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The anatomy of clinical decision-making in multidisciplinary cancer meetings

View Article: PubMed Central - PubMed

ABSTRACT

In the UK, treatment recommendations for patients with cancer are routinely made by multidisciplinary teams in weekly meetings. However, their performance is variable.

The aim of this study was to explore the underlying structure of multidisciplinary decision-making process, and examine how it relates to team ability to reach a decision.

This is a cross-sectional observational study consisting of 1045 patient reviews across 4 multidisciplinary cancer teams from teaching and community hospitals in London, UK, from 2010 to 2014. Meetings were chaired by surgeons.

We used a validated observational instrument (Metric for the Observation of Decision-making in Cancer Multidisciplinary Meetings) consisting of 13 items to assess the decision-making process of each patient discussion. Rated on a 5-point scale, the items measured quality of presented patient information, and contributions to review by individual disciplines. A dichotomous outcome (yes/no) measured team ability to reach a decision. Ratings were submitted to Exploratory Factor Analysis and regression analysis.

The exploratory factor analysis produced 4 factors, labeled “Holistic and Clinical inputs” (patient views, psychosocial aspects, patient history, comorbidities, oncologists’, nurses’, and surgeons’ inputs), “Radiology” (radiology results, radiologists’ inputs), “Pathology” (pathology results, pathologists’ inputs), and “Meeting Management” (meeting chairs’ and coordinators’ inputs). A negative cross-loading was observed from surgeons’ input on the fourth factor with a follow-up analysis showing negative correlation (r = −0.19, P < 0.001). In logistic regression, all 4 factors predicted team ability to reach a decision (P < 0.001).

Hawthorne effect is the main limitation of the study.

The decision-making process in cancer meetings is driven by 4 underlying factors representing the complete patient profile and contributions to case review by all core disciplines. Evidence of dual-task interference was observed in relation to the meeting chairs’ input and their corresponding surgical input into case reviews.

No MeSH data available.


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Diagram depicting the underlying components of decision-making processes in cancer multidisciplinary team meetings.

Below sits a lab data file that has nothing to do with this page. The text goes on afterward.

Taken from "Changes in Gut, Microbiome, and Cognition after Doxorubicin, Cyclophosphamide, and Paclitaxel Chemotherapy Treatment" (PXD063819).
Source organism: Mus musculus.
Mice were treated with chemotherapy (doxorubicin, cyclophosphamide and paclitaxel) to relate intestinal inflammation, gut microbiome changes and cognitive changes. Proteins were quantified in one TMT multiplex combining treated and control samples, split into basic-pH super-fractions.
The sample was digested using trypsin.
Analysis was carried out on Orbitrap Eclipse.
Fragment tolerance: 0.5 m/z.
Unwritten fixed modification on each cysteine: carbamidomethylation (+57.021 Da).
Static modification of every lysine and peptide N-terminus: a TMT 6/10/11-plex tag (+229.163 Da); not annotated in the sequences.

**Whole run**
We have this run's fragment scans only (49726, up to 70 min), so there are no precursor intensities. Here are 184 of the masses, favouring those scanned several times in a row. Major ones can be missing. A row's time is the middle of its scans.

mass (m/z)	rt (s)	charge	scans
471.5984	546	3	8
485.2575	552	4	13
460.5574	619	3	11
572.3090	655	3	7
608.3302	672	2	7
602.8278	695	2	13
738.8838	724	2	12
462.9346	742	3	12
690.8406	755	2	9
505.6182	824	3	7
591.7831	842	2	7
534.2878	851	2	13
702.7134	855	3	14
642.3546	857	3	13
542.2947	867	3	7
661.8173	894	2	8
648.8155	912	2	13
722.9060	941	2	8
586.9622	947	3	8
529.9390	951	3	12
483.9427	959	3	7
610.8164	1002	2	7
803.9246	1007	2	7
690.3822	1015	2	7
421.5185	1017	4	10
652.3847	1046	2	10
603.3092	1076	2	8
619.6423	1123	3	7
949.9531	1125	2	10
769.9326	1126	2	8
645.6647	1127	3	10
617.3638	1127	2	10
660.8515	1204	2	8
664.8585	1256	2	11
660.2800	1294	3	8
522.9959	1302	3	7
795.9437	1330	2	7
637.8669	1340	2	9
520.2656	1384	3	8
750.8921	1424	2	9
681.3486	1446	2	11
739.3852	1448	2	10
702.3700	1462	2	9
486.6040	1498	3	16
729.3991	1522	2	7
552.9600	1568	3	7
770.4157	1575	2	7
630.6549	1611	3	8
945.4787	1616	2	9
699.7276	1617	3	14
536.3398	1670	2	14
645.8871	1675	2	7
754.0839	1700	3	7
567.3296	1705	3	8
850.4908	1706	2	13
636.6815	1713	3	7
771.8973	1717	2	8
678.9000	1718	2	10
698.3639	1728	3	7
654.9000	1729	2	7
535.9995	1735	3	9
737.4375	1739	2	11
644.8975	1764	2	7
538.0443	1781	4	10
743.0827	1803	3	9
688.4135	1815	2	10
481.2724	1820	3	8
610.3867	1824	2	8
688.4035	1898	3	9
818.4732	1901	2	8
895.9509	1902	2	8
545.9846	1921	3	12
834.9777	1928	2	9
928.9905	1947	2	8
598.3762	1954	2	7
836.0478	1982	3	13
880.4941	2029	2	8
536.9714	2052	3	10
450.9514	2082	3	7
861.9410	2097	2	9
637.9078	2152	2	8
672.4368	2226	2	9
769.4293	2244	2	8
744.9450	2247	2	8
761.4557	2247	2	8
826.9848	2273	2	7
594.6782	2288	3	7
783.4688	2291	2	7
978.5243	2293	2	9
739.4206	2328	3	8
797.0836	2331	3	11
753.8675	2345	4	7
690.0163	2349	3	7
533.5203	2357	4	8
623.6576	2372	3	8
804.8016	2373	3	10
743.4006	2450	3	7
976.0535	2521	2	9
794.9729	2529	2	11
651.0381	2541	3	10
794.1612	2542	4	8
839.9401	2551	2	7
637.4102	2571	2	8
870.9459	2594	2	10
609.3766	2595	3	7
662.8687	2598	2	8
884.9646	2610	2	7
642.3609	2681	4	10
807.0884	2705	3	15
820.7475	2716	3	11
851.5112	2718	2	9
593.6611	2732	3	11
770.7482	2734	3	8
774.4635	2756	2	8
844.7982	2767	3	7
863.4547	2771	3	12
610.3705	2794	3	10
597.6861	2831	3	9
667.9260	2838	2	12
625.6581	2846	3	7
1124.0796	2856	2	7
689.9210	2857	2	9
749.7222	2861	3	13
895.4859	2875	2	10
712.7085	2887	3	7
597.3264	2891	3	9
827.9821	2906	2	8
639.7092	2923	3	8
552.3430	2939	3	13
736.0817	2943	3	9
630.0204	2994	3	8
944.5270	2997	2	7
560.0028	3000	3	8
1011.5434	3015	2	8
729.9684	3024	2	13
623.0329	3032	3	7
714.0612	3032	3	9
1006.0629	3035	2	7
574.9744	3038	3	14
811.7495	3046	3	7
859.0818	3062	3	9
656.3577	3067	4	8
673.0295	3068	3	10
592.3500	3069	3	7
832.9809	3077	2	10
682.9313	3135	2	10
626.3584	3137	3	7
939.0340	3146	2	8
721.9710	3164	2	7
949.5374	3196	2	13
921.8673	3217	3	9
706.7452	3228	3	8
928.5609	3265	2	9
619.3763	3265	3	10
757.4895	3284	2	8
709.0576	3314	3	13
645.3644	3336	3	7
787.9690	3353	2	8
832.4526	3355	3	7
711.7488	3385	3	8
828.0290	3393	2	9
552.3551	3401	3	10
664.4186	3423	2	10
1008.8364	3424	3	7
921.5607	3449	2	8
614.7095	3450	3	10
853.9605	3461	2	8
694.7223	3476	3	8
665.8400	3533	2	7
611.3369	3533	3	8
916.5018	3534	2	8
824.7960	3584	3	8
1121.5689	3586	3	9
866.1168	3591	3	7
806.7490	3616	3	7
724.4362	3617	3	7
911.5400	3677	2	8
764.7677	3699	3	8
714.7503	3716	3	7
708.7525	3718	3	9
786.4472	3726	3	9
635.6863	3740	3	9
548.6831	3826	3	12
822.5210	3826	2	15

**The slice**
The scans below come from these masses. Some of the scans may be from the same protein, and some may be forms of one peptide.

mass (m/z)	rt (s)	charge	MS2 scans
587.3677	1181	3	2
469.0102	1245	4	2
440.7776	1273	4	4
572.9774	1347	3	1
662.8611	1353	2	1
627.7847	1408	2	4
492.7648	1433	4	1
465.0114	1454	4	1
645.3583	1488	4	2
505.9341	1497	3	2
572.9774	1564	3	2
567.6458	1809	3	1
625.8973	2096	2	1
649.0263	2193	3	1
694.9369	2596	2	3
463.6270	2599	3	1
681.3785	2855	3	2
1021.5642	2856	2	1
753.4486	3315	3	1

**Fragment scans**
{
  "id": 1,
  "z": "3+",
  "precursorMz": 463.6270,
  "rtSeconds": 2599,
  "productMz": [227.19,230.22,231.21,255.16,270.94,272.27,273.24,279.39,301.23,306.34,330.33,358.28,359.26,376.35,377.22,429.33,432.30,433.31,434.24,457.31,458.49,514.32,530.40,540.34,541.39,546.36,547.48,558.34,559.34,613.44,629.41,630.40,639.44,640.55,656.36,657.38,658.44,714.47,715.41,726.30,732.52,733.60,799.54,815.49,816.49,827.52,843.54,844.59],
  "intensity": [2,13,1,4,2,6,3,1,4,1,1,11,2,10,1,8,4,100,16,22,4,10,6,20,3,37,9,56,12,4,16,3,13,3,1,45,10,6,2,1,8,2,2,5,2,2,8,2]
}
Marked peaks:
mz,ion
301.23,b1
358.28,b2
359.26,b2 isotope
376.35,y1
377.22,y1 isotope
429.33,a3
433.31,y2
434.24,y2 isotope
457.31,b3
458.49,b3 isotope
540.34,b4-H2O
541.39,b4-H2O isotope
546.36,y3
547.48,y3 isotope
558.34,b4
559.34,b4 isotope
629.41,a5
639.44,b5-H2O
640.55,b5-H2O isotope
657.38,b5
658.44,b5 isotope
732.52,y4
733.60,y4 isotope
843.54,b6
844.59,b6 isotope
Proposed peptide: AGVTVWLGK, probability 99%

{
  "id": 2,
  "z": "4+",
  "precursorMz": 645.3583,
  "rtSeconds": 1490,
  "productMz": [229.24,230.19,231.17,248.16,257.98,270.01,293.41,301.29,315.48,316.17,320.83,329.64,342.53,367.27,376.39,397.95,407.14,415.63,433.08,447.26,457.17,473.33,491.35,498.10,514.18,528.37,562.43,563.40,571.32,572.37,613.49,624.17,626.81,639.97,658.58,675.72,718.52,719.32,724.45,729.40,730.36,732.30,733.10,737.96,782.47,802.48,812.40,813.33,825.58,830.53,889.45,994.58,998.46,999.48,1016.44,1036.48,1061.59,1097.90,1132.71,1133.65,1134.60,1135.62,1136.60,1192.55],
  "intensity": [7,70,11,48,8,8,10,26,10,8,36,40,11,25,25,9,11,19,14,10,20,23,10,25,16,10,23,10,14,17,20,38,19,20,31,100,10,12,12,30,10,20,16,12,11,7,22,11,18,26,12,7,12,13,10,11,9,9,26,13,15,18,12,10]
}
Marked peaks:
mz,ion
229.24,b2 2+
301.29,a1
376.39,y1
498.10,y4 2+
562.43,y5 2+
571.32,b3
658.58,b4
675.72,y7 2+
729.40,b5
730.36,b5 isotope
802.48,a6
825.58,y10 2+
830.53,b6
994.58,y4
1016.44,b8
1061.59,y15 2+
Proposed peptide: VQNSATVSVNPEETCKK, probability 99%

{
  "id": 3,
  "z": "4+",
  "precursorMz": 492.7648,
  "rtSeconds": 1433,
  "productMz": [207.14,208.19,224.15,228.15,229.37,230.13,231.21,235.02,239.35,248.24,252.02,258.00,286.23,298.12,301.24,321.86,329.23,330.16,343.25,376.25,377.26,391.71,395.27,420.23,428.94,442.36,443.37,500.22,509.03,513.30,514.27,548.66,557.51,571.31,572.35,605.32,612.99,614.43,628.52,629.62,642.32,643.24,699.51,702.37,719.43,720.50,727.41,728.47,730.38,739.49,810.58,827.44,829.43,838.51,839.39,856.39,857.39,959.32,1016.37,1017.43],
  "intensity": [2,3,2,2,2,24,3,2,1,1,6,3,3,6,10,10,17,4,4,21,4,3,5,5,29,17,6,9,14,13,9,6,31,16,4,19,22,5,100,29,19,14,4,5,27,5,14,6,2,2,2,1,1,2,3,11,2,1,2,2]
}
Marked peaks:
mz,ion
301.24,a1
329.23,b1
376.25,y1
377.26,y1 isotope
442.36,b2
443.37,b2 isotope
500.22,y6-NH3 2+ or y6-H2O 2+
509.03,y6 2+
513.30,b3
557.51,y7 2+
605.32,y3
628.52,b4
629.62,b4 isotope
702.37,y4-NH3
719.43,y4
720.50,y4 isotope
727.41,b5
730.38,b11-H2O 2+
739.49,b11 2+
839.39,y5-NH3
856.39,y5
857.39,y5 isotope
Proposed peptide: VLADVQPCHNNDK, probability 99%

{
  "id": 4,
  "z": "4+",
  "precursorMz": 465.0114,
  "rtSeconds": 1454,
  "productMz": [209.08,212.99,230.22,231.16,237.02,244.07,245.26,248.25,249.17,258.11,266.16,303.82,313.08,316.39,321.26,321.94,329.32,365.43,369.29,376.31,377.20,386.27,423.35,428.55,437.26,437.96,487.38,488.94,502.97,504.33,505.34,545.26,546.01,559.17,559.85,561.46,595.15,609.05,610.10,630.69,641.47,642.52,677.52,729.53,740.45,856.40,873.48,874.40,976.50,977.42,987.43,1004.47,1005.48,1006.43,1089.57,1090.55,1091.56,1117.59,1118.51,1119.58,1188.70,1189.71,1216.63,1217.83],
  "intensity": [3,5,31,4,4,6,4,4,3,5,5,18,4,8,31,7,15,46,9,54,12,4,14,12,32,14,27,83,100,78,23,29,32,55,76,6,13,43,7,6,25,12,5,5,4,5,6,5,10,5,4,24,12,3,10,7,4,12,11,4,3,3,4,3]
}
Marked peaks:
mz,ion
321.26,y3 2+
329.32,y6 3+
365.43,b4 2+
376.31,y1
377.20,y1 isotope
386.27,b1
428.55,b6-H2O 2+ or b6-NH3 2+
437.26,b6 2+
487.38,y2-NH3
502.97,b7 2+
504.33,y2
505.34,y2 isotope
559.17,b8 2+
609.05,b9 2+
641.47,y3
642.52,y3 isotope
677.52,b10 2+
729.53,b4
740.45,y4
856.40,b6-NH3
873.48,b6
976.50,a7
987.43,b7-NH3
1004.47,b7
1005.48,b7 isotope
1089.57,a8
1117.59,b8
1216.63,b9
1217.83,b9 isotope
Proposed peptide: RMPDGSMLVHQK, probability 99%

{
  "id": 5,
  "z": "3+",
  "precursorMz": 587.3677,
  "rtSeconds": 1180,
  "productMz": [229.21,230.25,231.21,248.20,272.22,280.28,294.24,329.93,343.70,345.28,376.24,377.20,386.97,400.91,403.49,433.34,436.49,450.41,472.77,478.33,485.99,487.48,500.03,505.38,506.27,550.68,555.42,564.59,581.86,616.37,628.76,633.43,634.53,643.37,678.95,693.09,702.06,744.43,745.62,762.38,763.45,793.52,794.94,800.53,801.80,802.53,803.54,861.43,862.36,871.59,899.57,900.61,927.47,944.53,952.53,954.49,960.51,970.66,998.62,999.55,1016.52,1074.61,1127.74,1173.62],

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Figure 2: Diagram depicting the underlying components of decision-making processes in cancer multidisciplinary team meetings.

Mentions: Table 3 presents the resulting factor pattern matrix. The highest-loading variables on the first factor were patient views on the treatment options (0.70), oncologists’ input into case discussion (0.67), nurses’ input into case discussion (0.65), and patient psychosocial aspects (0.60). Accordingly, this factor was labeled “Holistic and Clinical inputs,” representing patients’ holistic and clinical needs. The highest-loading variables on the second factor were patient radiological information presented to the team (0.91) and radiologists’ input into case discussion (0.93). Accordingly, this factor was labeled ‘Radiology’, representing radiological profile of patients’ disease. The highest-loading variables on the third factor were patient pathological information presented to the team (0.90) and pathologists’ input into case discussion (0.96). Accordingly, this factor was labeled “Pathology,” representing pathological profile of patients’ disease. The highest-loading variables on the fourth factor were coordinator's (0.68) and meeting chair's (0.61) inputs into case discussion. Accordingly, this factor was labeled “Meeting Management,” representing the management of case discussions within the meeting (chair), and general management and organization of cases for discussion (coordinator). Figure 2 shows a graphical representation of the 4-factor model.